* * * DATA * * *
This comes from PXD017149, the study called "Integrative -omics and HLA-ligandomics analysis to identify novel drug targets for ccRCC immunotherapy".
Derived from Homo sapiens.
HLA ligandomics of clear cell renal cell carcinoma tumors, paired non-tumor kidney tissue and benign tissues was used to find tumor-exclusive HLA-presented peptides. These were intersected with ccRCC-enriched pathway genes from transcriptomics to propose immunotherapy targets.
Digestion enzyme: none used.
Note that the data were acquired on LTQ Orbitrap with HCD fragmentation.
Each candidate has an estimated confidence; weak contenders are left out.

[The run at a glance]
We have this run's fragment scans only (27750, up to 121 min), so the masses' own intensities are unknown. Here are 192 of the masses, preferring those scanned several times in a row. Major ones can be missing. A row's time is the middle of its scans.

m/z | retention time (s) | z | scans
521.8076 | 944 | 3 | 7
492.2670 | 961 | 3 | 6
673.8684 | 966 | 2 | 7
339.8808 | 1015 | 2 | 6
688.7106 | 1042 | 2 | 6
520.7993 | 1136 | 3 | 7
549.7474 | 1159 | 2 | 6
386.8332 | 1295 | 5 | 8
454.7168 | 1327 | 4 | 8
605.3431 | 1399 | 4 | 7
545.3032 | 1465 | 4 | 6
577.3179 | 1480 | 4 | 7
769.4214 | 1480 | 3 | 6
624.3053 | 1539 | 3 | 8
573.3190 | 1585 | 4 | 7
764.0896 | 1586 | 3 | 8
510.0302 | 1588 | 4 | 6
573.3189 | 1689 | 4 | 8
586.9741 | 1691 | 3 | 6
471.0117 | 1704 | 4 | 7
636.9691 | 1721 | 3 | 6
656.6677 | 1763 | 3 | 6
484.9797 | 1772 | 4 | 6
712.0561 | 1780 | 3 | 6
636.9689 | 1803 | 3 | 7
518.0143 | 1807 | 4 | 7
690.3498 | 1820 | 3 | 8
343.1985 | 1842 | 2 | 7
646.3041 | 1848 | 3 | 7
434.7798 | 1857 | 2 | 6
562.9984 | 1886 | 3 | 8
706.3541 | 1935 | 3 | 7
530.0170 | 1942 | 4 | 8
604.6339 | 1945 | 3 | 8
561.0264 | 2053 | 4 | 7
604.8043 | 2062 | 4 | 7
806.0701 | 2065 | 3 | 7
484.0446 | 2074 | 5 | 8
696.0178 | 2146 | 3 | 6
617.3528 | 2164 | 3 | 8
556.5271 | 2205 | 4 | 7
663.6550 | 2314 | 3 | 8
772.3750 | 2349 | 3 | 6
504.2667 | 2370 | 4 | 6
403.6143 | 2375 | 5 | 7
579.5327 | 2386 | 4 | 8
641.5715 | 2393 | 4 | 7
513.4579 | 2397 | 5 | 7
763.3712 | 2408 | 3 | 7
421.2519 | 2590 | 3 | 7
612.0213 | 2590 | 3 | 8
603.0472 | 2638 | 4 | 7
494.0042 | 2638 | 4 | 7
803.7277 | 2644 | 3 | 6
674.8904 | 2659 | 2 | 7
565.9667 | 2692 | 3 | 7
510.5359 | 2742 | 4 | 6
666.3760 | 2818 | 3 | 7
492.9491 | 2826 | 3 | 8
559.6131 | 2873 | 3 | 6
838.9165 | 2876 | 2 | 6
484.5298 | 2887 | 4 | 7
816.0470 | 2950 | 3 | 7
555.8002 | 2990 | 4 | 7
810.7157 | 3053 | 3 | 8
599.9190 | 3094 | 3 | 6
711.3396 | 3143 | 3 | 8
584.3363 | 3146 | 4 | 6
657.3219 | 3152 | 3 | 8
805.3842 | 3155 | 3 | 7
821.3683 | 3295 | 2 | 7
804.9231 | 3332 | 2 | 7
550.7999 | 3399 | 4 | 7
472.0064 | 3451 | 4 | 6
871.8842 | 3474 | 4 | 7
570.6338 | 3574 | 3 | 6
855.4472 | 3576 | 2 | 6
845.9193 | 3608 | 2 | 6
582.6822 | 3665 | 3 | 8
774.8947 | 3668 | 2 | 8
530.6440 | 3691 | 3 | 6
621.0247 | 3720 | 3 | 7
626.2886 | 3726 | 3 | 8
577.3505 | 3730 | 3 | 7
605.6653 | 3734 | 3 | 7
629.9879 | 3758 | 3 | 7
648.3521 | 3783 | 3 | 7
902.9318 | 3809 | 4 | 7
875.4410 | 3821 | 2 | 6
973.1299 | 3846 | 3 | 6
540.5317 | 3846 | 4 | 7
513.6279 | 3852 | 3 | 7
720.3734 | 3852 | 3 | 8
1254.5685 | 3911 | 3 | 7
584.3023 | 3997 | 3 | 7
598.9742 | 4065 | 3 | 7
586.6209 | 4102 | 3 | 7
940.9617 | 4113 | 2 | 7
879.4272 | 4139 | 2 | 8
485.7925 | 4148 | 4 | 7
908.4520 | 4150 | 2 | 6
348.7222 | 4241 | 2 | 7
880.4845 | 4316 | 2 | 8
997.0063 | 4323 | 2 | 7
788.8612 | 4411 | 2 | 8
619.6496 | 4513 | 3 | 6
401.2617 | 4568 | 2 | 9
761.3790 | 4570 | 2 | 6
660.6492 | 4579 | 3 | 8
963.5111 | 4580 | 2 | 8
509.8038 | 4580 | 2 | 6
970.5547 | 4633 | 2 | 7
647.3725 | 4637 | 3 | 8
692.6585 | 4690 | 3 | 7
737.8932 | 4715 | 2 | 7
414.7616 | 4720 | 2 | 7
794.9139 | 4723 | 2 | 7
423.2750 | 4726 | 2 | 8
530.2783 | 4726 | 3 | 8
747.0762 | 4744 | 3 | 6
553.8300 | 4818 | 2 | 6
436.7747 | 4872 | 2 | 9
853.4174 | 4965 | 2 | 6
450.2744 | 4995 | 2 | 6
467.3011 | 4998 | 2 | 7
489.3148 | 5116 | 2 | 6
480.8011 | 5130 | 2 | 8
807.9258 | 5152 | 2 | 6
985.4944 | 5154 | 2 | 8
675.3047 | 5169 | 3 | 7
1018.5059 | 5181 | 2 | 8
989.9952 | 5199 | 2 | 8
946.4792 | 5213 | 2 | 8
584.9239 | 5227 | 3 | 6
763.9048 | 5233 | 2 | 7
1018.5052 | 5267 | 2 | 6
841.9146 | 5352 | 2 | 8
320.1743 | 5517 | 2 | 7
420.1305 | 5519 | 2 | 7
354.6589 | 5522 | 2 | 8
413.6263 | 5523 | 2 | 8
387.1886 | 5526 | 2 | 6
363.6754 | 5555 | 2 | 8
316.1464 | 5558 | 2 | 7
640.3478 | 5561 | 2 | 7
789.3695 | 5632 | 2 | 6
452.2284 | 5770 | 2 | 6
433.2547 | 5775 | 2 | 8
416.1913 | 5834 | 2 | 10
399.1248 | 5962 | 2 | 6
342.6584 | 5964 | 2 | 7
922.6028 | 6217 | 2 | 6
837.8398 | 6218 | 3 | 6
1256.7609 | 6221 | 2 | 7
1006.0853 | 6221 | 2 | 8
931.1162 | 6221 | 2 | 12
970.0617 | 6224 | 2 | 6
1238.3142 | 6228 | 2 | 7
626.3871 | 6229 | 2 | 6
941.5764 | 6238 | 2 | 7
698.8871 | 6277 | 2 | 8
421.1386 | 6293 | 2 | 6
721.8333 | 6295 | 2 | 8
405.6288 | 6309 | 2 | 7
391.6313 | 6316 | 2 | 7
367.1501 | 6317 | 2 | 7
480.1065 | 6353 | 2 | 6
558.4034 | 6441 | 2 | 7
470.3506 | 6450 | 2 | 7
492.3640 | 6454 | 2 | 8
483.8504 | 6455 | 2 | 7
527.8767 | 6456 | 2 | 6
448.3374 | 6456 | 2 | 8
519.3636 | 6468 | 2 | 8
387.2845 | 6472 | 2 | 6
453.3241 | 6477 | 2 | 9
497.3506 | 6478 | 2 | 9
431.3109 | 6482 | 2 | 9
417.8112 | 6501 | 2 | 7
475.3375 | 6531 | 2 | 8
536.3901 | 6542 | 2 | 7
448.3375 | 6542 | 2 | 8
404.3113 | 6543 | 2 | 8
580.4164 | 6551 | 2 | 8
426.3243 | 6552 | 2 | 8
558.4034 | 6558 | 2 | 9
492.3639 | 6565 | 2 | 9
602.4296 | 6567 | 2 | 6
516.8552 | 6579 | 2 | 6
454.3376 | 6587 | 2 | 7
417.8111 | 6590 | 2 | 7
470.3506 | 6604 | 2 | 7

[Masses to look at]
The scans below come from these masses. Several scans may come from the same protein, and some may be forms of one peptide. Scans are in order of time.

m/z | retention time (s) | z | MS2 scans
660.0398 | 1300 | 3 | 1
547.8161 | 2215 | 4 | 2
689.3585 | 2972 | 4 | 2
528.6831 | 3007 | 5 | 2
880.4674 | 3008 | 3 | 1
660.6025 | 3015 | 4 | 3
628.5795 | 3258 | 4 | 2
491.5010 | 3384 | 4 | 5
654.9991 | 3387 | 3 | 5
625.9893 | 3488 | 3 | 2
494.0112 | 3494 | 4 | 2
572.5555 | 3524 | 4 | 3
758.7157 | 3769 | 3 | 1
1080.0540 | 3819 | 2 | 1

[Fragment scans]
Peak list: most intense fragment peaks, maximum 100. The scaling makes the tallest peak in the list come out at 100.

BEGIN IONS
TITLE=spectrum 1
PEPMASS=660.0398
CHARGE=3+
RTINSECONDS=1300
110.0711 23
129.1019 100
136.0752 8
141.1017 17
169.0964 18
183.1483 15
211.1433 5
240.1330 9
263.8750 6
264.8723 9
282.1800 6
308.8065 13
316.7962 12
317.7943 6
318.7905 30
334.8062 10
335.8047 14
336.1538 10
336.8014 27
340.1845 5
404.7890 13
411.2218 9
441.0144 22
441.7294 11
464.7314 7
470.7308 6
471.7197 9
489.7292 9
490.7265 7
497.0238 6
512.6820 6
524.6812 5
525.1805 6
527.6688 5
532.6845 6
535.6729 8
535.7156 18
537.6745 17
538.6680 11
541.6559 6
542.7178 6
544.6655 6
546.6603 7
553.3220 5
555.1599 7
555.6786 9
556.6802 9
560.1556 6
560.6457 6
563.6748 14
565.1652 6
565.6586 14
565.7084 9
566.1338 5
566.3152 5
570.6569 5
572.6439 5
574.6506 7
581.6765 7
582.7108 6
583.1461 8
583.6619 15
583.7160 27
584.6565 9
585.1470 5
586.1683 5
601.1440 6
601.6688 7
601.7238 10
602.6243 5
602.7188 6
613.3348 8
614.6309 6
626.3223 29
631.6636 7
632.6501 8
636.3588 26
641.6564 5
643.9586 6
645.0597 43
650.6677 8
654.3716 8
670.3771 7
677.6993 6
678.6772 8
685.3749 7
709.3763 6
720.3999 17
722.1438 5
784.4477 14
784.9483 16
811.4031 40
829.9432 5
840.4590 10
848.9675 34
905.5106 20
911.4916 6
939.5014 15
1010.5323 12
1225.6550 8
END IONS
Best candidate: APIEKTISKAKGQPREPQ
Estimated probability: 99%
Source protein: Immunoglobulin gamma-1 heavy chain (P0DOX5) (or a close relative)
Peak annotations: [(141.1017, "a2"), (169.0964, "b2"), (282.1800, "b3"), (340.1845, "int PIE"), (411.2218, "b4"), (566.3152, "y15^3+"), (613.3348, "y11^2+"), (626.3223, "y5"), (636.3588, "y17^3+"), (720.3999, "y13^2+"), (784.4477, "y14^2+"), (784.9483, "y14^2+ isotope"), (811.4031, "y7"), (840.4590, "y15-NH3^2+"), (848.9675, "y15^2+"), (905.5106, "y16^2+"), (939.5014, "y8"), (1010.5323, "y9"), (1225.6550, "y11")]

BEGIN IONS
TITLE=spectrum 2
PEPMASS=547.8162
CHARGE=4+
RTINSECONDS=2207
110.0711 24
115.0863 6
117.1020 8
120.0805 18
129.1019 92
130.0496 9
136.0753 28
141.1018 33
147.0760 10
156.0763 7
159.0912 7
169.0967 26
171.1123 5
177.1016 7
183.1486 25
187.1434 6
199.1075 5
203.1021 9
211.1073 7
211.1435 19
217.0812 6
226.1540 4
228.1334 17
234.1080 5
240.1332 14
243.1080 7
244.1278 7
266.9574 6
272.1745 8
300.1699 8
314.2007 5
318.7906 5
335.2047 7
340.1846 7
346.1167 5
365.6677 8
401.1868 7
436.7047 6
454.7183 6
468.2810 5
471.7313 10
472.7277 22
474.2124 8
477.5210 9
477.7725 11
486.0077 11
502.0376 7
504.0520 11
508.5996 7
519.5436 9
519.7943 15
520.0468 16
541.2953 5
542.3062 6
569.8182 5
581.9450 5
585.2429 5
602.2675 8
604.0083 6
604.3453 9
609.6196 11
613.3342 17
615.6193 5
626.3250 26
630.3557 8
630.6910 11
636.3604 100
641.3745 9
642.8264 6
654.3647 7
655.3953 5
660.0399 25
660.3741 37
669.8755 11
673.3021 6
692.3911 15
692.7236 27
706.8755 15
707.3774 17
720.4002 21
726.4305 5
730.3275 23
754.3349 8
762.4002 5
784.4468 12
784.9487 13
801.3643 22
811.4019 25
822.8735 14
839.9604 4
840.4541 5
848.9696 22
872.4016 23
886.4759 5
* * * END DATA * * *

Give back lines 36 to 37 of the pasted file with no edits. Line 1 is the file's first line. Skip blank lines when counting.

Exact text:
690.3498 | 1820 | 3 | 8
343.1985 | 1842 | 2 | 7